Single family homes (65) form a sort of border around the campus and parks, and range in size from 1300 to 2900 square feet. There are four groups of condominium homes (161), and these condominiums are indeed “homes”, not apartments. Each condominium neighborhood is quite different, which was all part of the concept of “choices”. Condominium homes range in size from 700 to 1800 square feet. The entire community is designed using “senior friendly” accessibility guidelines. It was a concept ahead of its time, and I do appreciate working with City of Ashland staff while we were designing and building Mountain Meadows, because many things we wanted to do were unusual at the time, e.g., being able to enter your home from the garage without going up one or more stairs.
Skylark is an assisted living facility that is also located on the MM campus. Can you share a little bit about its role in the community?
Skylark Assisted Living and Memory Care, licensed by the State of Oregon, has 75 apartments in the Assisted Living section and 32 spaces in the Memory Care section. It’s located at the northern end of the Mountain Meadows campus. Skylark is a private company separate from the Mountain Meadows organization, but it does share Mountain Meadows’ values of independence, choice, person-centered values, and sense of community. One way the two communities cooperate is by sharing just one bus for resident trips, thus saving capital costs for each organization.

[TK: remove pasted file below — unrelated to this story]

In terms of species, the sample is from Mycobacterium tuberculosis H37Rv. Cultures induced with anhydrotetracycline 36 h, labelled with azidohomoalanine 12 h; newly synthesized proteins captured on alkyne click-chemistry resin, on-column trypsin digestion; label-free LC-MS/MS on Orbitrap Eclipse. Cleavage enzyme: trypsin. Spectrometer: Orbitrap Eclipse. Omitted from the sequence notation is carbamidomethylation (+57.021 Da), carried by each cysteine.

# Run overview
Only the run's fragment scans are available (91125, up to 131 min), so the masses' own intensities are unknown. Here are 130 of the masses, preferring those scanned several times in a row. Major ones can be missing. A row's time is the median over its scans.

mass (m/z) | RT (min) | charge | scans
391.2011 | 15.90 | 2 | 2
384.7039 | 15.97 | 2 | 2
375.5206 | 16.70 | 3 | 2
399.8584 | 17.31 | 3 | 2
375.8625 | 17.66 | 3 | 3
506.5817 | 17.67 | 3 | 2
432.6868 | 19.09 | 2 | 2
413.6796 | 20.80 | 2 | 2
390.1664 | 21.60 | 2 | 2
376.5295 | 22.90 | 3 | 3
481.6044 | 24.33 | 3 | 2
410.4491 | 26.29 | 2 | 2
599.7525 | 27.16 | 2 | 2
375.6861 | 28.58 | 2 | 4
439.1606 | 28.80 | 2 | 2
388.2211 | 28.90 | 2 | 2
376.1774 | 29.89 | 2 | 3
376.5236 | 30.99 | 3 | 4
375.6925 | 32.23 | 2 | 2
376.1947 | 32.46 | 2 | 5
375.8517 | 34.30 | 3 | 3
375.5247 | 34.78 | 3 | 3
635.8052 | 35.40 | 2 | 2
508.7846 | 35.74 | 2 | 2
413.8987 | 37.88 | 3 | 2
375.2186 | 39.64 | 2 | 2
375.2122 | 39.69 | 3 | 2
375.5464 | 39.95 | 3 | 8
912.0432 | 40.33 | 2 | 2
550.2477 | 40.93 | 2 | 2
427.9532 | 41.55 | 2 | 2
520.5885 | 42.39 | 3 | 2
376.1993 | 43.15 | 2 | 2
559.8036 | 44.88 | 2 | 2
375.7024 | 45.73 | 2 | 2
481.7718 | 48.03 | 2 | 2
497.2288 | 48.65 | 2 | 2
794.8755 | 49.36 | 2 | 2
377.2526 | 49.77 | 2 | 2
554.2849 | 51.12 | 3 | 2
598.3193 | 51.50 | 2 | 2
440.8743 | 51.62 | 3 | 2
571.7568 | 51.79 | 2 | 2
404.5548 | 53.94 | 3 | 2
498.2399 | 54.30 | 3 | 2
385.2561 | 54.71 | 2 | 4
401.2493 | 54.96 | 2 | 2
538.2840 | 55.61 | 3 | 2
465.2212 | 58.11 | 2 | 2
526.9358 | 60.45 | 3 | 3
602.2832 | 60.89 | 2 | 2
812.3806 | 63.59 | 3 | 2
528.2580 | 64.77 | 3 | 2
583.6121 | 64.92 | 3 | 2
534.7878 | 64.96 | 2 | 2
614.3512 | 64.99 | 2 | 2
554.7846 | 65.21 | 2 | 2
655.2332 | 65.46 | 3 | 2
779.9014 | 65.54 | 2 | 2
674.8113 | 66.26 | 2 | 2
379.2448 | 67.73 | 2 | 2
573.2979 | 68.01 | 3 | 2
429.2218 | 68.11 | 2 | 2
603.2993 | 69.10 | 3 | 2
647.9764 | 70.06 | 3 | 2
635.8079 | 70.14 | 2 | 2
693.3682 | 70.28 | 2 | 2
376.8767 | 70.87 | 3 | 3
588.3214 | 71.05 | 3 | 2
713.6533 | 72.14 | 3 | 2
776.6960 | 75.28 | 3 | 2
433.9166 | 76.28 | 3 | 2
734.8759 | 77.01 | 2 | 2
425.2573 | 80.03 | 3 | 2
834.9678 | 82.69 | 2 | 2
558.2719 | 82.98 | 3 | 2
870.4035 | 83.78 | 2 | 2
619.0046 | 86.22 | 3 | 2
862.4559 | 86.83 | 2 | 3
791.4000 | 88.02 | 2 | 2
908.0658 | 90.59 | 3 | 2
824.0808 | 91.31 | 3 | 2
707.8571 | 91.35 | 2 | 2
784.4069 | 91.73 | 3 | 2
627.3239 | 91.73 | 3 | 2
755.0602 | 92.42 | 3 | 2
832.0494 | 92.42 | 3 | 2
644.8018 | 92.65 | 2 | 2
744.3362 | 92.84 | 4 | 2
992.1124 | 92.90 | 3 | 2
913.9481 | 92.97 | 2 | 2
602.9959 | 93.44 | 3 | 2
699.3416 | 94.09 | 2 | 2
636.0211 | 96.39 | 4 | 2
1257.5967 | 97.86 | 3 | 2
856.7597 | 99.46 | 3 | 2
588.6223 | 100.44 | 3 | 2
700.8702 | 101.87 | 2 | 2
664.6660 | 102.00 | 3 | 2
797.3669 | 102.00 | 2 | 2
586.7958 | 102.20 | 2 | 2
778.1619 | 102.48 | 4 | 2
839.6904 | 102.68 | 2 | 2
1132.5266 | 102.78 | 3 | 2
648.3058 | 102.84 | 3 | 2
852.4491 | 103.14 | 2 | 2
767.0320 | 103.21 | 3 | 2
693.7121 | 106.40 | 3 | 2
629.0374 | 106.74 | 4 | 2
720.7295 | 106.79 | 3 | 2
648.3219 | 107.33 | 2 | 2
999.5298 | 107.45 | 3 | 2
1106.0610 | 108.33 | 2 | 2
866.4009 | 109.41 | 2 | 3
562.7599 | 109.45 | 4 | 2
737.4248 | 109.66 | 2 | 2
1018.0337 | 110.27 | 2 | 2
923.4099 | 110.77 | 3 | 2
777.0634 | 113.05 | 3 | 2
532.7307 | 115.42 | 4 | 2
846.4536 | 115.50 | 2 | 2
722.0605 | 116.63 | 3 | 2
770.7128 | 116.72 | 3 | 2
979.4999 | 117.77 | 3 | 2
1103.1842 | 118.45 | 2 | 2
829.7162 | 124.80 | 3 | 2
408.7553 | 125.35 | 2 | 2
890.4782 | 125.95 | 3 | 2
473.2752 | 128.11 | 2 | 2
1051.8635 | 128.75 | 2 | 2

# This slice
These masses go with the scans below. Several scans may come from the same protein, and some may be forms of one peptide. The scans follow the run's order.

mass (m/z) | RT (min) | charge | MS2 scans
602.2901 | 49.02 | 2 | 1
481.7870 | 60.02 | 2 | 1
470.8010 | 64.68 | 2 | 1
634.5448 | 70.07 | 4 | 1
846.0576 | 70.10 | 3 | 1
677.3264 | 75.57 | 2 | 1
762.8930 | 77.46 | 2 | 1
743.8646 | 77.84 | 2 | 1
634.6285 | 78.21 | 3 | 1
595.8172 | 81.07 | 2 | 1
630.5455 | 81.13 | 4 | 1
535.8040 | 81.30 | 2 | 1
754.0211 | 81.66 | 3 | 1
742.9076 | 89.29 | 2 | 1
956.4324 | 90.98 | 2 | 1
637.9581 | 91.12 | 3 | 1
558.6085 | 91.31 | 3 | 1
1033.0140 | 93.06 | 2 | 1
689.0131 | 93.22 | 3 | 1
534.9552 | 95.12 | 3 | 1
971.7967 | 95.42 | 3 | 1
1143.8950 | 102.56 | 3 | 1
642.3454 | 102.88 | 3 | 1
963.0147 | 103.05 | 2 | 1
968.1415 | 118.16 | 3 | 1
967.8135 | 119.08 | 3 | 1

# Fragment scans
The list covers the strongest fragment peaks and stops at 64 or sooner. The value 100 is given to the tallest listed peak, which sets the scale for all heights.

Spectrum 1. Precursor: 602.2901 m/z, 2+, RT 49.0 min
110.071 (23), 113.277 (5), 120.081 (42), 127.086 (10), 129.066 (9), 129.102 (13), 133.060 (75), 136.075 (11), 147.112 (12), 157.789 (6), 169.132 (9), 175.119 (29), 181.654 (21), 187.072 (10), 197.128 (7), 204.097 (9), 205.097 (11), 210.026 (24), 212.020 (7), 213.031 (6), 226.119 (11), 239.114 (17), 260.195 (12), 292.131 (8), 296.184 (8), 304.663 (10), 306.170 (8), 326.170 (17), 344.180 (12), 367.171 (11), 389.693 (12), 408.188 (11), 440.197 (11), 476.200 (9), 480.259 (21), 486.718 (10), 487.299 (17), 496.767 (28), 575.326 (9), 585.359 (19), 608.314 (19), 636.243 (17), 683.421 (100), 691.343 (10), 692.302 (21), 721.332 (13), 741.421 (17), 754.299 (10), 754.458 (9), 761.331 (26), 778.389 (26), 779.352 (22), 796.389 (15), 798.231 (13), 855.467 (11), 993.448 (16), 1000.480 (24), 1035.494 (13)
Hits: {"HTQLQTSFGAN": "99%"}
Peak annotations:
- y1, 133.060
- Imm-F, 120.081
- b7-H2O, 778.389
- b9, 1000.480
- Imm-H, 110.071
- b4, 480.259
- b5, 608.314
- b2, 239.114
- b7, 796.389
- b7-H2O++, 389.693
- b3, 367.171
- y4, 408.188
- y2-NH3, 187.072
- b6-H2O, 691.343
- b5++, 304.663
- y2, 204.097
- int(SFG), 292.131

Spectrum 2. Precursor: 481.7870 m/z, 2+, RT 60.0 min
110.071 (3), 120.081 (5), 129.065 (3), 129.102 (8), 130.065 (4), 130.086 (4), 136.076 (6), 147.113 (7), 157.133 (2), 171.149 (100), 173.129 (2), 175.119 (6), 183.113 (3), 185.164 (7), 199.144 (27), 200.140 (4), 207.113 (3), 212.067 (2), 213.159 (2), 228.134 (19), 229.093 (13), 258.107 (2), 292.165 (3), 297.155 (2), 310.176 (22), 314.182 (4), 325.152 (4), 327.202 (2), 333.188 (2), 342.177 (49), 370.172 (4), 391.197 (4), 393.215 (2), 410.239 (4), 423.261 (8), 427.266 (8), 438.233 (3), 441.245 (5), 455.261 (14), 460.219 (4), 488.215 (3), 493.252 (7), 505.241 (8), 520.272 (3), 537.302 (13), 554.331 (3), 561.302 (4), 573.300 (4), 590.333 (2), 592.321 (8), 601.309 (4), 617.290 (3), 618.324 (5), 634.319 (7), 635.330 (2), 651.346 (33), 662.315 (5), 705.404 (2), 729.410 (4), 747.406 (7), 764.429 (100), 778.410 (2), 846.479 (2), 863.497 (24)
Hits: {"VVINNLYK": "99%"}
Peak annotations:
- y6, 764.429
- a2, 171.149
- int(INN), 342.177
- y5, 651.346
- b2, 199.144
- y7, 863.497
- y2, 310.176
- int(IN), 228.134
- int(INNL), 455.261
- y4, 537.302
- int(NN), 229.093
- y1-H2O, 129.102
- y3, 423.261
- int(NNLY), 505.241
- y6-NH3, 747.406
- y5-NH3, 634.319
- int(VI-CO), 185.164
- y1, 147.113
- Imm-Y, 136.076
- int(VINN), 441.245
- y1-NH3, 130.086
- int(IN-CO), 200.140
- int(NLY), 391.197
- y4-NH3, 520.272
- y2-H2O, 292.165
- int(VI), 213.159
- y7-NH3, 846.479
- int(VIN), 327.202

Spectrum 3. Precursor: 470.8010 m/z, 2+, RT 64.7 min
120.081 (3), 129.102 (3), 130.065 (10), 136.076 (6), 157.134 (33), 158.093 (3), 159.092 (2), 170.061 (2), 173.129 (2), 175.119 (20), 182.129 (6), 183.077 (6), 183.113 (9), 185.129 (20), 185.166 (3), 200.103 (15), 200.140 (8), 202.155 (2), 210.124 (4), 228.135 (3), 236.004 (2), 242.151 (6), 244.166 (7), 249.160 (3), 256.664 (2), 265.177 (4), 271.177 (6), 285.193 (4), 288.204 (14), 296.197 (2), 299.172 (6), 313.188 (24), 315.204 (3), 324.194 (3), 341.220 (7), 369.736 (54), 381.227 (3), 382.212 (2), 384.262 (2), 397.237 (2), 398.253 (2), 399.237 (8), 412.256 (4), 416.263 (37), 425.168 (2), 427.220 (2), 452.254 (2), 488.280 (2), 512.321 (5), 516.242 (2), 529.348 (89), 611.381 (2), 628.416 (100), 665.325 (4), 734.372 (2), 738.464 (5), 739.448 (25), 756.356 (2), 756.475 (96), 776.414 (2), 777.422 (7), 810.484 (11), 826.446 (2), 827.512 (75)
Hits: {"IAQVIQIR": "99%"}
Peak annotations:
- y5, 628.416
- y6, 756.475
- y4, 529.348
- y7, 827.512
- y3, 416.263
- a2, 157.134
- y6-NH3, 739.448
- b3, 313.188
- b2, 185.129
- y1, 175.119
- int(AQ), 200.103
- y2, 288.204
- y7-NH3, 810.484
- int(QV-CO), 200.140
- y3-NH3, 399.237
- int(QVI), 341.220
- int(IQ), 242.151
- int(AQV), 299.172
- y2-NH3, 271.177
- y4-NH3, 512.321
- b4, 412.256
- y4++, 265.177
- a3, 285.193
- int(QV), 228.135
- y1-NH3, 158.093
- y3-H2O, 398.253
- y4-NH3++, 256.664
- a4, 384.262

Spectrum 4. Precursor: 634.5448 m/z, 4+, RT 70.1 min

As you look back, what business milestones do you remember?
Twenty years ago, Hunter and I created Madeline Hill Realty dba Mountain Meadows Realty. The first building here was the model home at 621 Nepenthe Road. That same year we bought the home at 641 Nepenthe Road for my parents, Jack and Lillian Sanford. They moved in on March 15, 1996. The Mountain Meadows Owners’ Association chose that date as our community’s birthday. On March 15, 2013, Mountain Meadows celebrated its 17th birthday. In preparing for this interview, I went back to the old “deal file” log to see how many sales of homes and condominiums have been overseen by Mountain Meadows Realty since then. The answer: 467 Mountain Meadows homes sold and closed. Linda Doren, who’s been with us for 12 years, is Principal Real Estate Broker. Chris Powers, Administrative Assistant, has worked at Mountain Meadows for seven years. My husband, Hunter Hill, handles the website, photography, keeps our computers functioning and regularly plays bocce ball in our park. They do a tremendous job for current and prospective residents of Mountain Meadows. The most recent milestone happened this month as a direct result of Linda and Chris’ sheer determination that this very difficult task was finally going to get done: achieving FHA certification for all four of the condominium associations at Mountain Meadows. There is so much more to Mountain Meadows than I can begin to tell you in one interview. I encourage readers to call for more information and to watch upcoming issues of Locals Guide to learn about this amazing community.
857 Mountain Meadows Drive